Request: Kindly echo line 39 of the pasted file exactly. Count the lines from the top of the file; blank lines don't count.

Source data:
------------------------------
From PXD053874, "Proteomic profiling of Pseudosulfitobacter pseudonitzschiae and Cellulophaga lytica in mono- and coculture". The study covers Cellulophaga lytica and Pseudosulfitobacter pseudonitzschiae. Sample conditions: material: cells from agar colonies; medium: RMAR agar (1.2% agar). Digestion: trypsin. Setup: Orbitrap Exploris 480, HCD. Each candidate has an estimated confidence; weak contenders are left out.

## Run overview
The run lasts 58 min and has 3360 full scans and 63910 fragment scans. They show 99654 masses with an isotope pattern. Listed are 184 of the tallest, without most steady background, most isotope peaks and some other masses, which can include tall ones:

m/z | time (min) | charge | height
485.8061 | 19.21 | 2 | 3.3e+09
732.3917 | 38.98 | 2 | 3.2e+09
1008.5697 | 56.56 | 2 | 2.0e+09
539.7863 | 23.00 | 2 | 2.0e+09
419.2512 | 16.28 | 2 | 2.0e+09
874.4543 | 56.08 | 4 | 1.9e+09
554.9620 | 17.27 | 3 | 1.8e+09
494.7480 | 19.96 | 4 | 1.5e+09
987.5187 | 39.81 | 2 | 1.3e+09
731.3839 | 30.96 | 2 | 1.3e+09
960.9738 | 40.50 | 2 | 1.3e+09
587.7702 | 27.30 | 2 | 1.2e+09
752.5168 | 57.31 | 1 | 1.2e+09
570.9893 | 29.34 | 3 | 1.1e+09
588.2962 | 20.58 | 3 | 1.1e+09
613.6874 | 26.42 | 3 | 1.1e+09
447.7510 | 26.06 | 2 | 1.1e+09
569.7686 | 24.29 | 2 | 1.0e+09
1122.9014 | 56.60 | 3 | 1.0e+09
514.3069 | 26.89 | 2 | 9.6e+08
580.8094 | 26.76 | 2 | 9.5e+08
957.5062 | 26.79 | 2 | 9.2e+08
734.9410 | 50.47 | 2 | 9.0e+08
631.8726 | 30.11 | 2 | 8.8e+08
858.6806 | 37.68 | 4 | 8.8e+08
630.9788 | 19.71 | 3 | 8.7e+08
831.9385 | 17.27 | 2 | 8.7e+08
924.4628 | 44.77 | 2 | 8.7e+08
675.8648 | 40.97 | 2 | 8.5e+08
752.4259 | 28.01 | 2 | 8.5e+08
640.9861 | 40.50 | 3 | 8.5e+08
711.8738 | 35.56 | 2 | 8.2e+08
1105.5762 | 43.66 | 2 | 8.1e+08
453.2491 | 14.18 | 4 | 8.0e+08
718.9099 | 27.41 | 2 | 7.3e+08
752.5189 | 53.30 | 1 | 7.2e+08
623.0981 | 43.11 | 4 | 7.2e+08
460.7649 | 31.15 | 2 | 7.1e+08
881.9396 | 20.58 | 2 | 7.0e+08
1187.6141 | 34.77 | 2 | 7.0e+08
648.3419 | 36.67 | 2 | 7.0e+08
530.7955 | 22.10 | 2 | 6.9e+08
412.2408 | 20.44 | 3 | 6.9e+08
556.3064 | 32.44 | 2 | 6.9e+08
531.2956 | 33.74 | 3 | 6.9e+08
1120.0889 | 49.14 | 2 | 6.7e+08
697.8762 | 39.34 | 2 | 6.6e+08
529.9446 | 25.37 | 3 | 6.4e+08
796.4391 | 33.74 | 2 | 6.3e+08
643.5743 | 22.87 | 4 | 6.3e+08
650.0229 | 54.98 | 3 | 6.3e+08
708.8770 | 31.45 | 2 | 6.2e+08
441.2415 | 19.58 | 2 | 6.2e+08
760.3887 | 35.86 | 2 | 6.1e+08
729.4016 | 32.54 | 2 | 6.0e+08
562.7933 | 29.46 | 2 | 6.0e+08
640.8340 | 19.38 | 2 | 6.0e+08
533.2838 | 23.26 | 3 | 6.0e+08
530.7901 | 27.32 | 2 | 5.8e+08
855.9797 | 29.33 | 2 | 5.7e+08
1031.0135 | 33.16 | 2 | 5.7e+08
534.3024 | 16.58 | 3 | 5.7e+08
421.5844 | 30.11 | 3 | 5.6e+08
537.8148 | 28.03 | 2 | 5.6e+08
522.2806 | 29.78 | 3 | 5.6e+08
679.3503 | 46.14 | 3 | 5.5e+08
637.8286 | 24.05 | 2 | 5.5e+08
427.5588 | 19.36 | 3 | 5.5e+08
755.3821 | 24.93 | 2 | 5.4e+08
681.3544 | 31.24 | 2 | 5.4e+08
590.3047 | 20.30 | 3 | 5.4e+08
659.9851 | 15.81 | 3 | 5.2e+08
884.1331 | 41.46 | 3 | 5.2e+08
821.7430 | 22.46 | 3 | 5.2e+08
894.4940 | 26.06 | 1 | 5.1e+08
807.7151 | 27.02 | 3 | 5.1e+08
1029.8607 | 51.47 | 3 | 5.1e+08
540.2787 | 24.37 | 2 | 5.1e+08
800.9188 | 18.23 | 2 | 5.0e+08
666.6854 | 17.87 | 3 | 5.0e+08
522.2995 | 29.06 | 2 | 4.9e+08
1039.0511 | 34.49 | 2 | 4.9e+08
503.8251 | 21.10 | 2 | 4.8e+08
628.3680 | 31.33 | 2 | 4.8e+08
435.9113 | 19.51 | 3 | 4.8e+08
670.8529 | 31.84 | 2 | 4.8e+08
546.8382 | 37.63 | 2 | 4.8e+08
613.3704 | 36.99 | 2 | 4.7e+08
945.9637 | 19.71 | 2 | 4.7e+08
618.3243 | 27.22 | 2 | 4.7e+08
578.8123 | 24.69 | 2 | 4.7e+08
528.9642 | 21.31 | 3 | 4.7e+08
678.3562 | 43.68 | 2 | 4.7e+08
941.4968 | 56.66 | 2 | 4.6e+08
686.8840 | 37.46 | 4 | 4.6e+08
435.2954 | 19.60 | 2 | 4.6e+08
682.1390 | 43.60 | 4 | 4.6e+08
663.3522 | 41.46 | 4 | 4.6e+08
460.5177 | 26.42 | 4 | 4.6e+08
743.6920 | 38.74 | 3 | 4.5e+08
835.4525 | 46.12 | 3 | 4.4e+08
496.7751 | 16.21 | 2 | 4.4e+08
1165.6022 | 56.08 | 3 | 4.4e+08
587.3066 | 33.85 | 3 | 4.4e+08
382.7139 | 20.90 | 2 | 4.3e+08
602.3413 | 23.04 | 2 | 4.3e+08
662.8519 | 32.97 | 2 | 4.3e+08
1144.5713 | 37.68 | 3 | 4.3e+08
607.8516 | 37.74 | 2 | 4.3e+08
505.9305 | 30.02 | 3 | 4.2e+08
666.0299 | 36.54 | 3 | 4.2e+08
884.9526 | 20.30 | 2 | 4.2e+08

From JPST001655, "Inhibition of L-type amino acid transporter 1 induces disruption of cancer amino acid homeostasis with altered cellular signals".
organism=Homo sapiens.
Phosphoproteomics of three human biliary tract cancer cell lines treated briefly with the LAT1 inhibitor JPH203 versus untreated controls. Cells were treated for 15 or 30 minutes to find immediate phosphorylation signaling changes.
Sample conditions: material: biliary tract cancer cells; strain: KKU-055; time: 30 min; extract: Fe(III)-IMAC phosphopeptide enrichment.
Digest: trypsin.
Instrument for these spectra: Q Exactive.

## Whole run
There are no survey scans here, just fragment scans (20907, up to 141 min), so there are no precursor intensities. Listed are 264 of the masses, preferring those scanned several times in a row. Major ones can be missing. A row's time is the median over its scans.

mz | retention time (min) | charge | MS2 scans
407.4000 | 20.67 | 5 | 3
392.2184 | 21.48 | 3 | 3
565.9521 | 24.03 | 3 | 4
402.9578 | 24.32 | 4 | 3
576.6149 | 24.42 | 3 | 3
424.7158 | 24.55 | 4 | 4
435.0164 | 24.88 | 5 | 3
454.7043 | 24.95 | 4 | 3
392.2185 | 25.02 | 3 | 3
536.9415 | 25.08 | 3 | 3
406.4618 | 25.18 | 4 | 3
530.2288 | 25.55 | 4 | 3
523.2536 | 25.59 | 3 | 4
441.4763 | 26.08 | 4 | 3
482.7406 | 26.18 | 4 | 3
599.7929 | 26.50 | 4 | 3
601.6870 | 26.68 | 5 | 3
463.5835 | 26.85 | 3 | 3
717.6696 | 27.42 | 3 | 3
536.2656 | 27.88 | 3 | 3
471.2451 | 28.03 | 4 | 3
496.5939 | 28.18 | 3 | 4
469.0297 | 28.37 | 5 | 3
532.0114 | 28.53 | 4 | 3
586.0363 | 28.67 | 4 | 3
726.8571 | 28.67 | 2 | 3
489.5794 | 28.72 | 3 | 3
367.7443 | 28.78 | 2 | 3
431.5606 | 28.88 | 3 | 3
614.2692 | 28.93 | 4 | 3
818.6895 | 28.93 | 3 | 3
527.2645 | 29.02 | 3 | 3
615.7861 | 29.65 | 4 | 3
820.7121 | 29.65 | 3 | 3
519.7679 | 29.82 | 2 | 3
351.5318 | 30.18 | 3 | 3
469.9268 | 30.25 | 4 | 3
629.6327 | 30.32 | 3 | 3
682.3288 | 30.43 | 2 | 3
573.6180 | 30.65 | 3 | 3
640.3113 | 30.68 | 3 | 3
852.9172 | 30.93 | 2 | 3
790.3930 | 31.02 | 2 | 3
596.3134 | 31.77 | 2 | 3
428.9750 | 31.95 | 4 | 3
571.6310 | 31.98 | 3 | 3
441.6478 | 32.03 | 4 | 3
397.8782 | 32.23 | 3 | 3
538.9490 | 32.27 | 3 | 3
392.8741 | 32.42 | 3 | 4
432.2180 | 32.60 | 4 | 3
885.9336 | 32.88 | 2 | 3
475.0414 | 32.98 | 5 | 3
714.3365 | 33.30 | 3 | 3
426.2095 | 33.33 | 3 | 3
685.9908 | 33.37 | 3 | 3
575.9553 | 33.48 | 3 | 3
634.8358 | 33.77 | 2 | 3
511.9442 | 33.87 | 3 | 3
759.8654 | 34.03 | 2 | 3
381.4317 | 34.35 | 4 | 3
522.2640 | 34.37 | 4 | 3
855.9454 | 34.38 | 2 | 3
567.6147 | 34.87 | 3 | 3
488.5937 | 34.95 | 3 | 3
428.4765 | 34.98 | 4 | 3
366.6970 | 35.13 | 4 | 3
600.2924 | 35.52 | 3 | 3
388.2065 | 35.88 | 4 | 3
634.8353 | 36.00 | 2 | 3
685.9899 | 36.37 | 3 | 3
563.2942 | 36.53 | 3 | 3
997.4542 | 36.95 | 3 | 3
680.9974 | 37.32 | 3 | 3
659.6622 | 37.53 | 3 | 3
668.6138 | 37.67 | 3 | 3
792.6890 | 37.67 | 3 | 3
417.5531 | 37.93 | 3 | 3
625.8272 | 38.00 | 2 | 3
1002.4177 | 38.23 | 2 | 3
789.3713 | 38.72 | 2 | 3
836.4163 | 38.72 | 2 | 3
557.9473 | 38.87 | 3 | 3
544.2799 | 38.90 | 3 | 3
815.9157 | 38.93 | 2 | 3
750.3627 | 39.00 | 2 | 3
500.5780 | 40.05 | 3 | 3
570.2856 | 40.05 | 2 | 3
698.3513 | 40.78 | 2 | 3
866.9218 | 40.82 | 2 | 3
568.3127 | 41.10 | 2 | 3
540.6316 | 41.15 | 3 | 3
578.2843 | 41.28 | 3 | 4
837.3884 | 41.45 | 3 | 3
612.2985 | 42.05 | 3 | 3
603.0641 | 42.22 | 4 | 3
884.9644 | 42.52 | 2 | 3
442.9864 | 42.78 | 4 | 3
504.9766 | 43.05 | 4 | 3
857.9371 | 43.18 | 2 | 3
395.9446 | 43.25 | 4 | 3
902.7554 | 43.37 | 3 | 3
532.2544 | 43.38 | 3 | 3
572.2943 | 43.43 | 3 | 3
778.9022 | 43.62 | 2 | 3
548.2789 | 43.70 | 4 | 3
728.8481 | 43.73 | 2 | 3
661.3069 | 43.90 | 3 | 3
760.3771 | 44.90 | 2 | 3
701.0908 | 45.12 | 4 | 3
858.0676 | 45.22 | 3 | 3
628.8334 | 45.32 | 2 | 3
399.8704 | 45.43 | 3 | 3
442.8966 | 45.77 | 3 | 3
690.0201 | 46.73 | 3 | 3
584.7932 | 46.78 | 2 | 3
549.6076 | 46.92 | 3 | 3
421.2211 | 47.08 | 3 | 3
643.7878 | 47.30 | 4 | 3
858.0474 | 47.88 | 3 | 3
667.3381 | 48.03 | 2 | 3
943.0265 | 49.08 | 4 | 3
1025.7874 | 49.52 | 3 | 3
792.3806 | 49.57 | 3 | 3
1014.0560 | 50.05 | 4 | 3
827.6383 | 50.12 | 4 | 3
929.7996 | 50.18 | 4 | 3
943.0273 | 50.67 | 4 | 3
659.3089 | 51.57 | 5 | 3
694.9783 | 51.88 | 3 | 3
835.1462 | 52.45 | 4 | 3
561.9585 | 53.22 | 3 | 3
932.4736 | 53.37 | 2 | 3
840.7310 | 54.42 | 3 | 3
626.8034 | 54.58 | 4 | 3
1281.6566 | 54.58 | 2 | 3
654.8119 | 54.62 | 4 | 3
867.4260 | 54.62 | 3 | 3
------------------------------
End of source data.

718.9099 | 27.41 | 2 | 7.3e+08